Both our experts rely on Pentax DSLR cameras and for good reason. They utilise a wide number of features and functions as well depending on the weather-sealing and durable design. For Ogun and Mike, it is important to be able to use the camera to survey the scene quickly and efficiently.
The beauty of DSLR photography is seeing the light directly from the subject through the optical viewfinder. This offers a huge advantage, especially out in the field. It is not only the composition of the individual elements, but also assessing light that's available when taking the shot.
Along with the camera, the focal length of the lens is crucial for successful shots. When we talk about focal length, the size of the camera’s sensor is an important factor.
You'll find that the lens name always includes the focal length, which refers to the angle of view in relation to a 35mm full-frame sensor. An APS-c sensor is smaller so doesn't include the the outside area of the image that a full frame sensor would capture. Comparing them side by side the APS-C image would appear cropped - and that's why it's called a crop sensor.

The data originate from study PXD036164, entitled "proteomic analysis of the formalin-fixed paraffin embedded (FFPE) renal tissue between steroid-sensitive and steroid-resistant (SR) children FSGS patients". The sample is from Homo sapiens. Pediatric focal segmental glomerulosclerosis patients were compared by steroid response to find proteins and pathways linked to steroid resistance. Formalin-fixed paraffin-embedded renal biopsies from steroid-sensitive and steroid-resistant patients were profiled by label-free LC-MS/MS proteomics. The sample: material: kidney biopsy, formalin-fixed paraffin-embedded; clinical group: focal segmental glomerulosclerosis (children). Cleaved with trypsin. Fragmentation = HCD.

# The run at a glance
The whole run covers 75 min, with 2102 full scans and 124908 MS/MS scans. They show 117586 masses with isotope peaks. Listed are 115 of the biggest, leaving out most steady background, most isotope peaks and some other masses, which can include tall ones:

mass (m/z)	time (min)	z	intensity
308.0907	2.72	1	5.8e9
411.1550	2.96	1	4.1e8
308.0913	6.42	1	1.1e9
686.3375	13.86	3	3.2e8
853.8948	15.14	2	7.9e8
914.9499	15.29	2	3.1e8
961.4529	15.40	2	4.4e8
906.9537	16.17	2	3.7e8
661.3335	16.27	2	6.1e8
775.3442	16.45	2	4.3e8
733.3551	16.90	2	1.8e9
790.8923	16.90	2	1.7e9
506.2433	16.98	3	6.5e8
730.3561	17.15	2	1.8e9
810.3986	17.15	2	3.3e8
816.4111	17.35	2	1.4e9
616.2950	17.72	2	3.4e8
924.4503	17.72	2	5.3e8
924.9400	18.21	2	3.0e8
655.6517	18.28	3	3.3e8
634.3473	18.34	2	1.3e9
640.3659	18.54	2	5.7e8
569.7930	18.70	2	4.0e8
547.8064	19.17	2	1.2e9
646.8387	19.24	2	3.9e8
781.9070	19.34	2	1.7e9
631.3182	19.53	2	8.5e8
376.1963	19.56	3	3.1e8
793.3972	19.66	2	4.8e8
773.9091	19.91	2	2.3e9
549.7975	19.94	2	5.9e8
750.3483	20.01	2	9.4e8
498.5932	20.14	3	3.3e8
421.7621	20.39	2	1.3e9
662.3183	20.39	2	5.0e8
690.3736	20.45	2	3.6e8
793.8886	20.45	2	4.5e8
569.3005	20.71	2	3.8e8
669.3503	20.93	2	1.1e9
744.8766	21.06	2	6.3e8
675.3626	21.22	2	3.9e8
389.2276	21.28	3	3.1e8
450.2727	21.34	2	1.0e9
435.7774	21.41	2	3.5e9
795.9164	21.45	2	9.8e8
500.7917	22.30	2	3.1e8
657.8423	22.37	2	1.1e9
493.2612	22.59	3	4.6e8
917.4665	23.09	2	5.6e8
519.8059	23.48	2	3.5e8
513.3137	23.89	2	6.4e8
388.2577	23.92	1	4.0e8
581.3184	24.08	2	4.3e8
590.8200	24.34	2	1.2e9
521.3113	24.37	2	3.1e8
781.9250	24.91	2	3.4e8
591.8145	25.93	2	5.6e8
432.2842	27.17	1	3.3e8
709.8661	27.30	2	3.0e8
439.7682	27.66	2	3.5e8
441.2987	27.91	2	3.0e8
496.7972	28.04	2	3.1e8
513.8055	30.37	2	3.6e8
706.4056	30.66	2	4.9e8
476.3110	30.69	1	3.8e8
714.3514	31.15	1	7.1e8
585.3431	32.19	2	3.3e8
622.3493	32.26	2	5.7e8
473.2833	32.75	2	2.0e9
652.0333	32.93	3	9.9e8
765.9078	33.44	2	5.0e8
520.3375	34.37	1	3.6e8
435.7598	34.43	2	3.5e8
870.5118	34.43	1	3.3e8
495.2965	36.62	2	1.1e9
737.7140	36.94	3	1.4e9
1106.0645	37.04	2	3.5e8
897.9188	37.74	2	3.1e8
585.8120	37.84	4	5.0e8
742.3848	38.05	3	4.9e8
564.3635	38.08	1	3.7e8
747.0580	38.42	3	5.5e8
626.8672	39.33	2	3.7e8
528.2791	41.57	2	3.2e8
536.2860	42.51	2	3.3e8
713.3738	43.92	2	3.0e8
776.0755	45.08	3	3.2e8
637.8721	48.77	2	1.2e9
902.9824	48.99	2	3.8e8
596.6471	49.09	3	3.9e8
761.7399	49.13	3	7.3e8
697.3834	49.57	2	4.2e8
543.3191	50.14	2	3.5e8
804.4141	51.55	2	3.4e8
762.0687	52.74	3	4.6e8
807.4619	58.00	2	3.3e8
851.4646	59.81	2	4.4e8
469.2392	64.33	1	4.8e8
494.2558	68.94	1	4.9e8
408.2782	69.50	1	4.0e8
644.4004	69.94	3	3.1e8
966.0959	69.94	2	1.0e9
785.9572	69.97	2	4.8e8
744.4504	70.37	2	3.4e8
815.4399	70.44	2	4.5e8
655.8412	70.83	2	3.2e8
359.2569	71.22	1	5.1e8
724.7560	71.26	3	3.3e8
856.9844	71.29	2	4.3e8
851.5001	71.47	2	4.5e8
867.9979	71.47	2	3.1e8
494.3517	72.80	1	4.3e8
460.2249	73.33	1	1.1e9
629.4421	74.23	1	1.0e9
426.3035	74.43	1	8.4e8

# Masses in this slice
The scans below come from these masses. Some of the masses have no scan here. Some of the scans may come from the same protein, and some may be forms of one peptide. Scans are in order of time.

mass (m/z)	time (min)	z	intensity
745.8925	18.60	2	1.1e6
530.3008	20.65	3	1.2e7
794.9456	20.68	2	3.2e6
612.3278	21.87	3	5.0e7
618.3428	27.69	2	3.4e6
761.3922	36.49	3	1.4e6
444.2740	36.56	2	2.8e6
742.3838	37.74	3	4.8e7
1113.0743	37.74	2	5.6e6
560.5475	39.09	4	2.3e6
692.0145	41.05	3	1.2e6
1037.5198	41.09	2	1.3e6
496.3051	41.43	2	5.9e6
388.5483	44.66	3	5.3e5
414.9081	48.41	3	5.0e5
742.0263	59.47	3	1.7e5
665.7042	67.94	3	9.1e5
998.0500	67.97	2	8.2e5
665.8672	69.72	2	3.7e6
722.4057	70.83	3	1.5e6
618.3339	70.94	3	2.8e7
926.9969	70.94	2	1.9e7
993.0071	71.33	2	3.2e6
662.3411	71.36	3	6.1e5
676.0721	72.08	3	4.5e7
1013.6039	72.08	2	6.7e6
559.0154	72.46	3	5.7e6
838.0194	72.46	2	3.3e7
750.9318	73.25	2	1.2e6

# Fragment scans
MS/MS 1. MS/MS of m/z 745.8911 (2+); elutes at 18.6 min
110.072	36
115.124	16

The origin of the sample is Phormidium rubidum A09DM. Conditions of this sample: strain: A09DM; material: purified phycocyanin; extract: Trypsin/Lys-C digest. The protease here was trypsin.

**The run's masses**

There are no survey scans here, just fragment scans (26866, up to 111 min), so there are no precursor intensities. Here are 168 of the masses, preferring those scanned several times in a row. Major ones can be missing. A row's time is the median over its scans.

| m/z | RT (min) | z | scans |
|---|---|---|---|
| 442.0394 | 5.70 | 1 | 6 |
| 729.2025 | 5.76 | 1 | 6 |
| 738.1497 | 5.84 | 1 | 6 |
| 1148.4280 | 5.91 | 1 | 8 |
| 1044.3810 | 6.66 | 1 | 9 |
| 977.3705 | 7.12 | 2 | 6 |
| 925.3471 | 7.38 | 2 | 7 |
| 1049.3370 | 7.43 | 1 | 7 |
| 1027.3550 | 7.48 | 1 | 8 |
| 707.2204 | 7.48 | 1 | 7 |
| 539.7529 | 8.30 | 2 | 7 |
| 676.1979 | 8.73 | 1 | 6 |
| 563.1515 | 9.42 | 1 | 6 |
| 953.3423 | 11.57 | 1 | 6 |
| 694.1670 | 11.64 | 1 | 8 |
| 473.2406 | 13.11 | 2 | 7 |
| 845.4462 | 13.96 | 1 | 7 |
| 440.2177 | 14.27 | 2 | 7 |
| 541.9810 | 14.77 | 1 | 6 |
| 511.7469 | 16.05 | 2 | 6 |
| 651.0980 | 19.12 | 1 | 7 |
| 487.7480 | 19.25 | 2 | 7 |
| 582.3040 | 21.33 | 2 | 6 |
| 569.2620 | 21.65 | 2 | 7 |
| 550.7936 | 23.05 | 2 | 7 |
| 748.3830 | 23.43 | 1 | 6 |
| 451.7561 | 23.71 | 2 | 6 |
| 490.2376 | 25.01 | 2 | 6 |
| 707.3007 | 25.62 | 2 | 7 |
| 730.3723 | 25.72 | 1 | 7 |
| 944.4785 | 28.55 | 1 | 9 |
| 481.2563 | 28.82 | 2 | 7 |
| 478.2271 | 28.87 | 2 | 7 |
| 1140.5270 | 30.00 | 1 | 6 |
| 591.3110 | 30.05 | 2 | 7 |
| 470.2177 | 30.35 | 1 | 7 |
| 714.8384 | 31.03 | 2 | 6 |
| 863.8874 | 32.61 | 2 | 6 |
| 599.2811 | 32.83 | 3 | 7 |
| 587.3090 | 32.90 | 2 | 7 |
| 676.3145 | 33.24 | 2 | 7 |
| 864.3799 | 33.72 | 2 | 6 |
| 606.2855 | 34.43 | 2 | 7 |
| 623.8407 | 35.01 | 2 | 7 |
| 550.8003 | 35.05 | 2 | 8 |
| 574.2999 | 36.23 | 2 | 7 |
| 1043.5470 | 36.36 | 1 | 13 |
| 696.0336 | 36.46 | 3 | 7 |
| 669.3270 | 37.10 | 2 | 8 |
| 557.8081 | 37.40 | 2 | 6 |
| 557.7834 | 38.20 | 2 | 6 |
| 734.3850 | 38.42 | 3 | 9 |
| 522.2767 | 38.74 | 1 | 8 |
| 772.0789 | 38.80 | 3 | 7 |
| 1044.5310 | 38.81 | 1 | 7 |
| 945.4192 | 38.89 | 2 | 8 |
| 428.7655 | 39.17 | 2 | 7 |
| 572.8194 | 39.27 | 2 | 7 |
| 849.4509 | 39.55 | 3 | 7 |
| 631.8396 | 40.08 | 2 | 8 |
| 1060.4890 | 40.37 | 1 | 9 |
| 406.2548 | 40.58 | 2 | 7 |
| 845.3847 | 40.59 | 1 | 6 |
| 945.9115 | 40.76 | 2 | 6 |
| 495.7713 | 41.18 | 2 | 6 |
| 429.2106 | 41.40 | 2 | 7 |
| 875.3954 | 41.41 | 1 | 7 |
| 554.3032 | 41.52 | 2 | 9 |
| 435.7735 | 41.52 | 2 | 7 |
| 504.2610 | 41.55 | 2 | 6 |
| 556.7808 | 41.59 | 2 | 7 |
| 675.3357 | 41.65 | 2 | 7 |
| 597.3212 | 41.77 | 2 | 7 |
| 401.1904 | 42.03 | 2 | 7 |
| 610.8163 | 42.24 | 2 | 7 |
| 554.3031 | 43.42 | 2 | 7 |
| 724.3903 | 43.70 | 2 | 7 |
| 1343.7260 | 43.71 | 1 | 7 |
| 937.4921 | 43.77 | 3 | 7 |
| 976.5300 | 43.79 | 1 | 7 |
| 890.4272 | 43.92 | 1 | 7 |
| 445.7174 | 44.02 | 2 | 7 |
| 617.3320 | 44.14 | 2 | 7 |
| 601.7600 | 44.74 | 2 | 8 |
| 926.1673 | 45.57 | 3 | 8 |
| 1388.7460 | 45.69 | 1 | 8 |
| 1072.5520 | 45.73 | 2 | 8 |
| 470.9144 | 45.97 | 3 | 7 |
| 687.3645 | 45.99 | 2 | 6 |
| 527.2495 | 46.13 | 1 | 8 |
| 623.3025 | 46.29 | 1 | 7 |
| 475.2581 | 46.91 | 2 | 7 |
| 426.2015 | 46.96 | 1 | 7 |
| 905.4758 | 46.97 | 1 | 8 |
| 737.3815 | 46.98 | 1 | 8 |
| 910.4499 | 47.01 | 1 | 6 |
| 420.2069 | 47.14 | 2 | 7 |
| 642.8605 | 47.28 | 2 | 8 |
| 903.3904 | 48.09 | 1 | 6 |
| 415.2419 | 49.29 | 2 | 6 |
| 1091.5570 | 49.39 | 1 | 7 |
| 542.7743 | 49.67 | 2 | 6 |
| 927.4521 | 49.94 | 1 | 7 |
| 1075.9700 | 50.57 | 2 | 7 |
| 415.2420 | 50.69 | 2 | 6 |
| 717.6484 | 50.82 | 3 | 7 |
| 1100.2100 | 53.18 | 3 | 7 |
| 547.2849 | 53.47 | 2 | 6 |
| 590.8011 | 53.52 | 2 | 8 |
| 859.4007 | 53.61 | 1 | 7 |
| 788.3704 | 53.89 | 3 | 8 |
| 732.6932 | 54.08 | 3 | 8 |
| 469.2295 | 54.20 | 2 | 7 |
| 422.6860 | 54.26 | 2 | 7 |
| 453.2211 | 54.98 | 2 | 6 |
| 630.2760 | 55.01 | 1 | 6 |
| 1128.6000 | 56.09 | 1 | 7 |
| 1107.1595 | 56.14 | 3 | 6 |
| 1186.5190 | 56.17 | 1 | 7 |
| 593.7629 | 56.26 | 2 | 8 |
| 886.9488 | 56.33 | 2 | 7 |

Choosing a lens for a full frame camera is easy because the focal lengths correspond directly to the sensor. However when choosing a lens for an APS-C camera you have to consider the crop factor, and these are calculated by multiplying the focal length by the crop factor, which for PENTAX is 1.5x.
So for example, to calculate the focal the focal length for a 300mm lens, the calculation would be: 300mm x 1.5 = 450mm.
So when using a 300mm lens on an APS-C camera, it would be the equivalent to using a 450mm lens on a full frame camera.
Here's another example: 150-450mm x 1.5 = 225-675mm
This is a key consideration for wildlife photographers when choosing their camera equipment.